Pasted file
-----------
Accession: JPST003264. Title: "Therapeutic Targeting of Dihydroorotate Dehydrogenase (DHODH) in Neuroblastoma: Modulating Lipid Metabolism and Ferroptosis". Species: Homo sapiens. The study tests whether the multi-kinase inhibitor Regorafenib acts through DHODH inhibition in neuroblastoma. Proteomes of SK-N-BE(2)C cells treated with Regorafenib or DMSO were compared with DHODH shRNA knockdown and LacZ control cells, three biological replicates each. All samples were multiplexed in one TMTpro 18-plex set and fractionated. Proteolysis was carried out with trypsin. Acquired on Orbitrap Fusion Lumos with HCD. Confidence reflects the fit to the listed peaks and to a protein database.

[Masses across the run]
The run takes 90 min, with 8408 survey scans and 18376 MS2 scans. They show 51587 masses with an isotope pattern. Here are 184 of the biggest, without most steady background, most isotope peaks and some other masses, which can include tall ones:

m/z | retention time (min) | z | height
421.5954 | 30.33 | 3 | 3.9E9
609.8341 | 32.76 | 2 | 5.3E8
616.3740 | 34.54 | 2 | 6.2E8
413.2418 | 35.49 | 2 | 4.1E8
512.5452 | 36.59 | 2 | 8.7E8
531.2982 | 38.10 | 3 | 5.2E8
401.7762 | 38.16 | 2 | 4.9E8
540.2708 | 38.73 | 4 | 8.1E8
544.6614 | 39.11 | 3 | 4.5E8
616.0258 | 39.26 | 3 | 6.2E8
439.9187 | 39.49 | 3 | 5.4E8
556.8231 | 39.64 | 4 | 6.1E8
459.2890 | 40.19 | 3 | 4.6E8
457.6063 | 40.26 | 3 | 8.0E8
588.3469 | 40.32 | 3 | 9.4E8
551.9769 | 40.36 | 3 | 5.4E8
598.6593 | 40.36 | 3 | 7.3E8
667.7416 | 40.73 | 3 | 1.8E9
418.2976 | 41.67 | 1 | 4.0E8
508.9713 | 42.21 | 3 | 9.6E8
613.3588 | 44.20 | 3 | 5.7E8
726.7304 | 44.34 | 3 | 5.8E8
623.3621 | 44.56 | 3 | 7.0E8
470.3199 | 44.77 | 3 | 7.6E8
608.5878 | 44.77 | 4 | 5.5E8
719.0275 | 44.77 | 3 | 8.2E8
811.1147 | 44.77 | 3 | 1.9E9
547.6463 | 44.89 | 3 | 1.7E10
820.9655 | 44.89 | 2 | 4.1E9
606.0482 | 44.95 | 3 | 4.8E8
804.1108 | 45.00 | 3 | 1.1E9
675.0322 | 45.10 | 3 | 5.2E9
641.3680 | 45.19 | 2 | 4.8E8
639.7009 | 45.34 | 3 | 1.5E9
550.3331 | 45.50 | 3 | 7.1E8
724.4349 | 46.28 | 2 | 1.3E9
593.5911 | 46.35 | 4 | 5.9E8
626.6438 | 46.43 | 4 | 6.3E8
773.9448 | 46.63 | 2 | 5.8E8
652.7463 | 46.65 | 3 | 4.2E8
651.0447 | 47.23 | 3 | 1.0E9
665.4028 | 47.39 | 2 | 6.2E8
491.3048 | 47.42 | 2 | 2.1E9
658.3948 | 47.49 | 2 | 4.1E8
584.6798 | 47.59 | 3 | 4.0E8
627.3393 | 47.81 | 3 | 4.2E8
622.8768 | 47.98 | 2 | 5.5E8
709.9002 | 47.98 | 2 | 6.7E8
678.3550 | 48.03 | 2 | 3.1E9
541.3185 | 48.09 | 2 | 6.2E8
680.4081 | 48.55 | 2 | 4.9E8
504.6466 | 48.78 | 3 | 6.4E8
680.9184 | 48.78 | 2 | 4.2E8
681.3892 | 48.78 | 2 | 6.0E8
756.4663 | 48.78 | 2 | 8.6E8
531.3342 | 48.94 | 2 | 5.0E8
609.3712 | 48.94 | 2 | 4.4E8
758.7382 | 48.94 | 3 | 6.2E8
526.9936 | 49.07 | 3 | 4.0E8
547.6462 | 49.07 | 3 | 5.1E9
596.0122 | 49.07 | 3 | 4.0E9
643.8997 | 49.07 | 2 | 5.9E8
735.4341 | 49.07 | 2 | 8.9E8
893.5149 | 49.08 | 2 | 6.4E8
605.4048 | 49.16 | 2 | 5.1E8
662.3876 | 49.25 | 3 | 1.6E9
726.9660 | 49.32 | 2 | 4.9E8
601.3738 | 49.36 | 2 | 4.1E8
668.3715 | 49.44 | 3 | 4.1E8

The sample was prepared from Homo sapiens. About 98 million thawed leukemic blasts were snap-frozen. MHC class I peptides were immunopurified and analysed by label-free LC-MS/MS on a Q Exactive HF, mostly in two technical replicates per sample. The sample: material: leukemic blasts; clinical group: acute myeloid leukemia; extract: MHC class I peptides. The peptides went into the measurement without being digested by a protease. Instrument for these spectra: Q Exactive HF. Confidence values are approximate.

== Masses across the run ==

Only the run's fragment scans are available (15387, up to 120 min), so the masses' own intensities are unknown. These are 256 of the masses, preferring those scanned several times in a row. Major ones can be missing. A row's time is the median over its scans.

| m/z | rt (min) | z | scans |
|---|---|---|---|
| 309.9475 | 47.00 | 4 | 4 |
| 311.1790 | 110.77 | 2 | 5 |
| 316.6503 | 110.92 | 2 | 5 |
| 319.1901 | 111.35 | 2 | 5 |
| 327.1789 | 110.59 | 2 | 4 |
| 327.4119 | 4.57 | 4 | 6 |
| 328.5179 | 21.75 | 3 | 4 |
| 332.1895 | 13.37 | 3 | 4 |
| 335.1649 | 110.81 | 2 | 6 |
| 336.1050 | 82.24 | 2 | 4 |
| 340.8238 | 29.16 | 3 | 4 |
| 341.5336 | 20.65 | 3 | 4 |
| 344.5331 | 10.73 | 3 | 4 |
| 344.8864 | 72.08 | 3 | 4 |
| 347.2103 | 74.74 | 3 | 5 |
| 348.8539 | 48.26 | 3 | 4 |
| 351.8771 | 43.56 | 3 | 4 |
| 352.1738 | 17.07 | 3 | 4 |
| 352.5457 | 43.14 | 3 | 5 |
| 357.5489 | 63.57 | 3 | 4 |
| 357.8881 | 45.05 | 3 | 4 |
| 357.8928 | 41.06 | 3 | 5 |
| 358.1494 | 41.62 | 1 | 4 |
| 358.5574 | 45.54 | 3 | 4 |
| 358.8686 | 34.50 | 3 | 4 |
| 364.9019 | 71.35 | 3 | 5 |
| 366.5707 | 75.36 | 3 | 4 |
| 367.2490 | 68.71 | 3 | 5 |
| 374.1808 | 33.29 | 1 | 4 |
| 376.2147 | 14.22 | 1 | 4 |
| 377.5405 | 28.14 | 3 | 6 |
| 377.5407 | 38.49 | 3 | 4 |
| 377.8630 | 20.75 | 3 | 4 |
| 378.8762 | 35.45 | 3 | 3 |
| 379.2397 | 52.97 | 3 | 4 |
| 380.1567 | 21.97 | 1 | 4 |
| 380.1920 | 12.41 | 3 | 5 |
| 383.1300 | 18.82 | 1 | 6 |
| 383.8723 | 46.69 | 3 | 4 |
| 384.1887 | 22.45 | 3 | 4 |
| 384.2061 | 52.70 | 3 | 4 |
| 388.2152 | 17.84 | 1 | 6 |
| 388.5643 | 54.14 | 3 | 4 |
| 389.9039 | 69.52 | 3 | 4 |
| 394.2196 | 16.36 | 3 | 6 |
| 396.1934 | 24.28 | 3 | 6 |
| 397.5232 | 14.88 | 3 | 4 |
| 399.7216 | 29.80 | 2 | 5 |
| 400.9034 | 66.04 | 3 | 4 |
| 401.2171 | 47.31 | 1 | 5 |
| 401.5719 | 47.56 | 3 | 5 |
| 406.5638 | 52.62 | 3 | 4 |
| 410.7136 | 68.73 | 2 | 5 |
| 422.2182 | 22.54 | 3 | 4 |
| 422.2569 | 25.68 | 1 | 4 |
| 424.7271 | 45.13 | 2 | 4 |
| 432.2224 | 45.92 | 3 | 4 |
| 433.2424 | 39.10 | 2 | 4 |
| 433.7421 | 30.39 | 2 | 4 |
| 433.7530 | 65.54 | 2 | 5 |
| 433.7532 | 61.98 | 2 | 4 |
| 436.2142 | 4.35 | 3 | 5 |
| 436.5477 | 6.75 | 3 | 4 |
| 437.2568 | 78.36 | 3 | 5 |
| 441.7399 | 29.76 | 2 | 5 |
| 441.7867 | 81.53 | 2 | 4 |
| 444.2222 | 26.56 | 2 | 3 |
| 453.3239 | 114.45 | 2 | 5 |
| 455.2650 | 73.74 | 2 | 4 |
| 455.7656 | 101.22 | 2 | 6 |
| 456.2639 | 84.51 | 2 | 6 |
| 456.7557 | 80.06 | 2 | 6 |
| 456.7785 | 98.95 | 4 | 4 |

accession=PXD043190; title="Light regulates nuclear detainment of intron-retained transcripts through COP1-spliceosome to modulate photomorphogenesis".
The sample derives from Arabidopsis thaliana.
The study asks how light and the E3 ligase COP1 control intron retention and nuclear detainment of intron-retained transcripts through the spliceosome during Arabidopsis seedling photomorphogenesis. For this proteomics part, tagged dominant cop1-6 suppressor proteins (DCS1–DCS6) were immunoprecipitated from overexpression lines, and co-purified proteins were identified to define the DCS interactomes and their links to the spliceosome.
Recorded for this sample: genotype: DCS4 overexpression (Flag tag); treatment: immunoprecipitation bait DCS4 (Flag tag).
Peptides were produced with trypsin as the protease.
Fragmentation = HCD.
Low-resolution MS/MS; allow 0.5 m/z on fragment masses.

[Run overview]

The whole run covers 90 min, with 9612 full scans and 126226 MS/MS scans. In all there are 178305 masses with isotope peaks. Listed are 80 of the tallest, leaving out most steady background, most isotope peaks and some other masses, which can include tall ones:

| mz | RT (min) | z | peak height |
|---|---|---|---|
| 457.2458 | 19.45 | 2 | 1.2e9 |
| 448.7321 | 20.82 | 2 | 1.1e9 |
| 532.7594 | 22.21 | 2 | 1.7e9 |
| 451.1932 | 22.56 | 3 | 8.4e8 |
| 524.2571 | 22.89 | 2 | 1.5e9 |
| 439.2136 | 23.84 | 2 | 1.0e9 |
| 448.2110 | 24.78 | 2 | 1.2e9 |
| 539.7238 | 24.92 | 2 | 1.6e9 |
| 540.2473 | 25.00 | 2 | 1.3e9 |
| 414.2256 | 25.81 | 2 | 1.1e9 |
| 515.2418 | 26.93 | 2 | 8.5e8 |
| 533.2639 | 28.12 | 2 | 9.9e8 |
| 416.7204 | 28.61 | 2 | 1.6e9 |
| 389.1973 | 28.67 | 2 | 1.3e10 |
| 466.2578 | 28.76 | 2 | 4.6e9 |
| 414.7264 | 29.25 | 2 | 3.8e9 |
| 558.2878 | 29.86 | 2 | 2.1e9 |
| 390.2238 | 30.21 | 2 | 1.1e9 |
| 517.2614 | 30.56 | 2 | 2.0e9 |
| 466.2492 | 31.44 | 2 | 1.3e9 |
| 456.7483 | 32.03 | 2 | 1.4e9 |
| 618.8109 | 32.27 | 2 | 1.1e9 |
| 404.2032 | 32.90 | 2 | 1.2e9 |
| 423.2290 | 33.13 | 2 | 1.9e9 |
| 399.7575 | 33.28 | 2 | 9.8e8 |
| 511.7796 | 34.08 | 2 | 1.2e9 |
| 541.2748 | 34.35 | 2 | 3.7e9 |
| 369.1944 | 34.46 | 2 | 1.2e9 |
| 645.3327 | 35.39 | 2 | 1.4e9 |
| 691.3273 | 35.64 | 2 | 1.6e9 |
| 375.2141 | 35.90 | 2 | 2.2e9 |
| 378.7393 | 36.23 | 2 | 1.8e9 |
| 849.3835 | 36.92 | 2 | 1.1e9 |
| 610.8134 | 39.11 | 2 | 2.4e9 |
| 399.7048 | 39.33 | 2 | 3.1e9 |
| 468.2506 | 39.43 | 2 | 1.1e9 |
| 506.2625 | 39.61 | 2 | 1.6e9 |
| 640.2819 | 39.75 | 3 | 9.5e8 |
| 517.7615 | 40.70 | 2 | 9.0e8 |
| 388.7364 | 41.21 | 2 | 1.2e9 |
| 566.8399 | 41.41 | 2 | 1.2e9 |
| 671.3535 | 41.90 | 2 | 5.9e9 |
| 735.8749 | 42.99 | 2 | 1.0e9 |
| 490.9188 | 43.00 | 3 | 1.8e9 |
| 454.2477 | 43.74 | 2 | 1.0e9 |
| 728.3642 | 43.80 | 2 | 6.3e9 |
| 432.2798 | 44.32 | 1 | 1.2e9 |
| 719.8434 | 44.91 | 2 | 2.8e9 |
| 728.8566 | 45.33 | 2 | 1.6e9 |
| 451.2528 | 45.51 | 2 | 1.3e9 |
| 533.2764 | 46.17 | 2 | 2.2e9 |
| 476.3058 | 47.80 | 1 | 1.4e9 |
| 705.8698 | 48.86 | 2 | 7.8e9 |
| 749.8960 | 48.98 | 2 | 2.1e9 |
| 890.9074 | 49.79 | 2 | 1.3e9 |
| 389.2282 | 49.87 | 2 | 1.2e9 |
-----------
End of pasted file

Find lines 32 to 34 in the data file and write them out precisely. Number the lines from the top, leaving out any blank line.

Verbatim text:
547.6463 | 44.89 | 3 | 1.7E10
820.9655 | 44.89 | 2 | 4.1E9
606.0482 | 44.95 | 3 | 4.8E8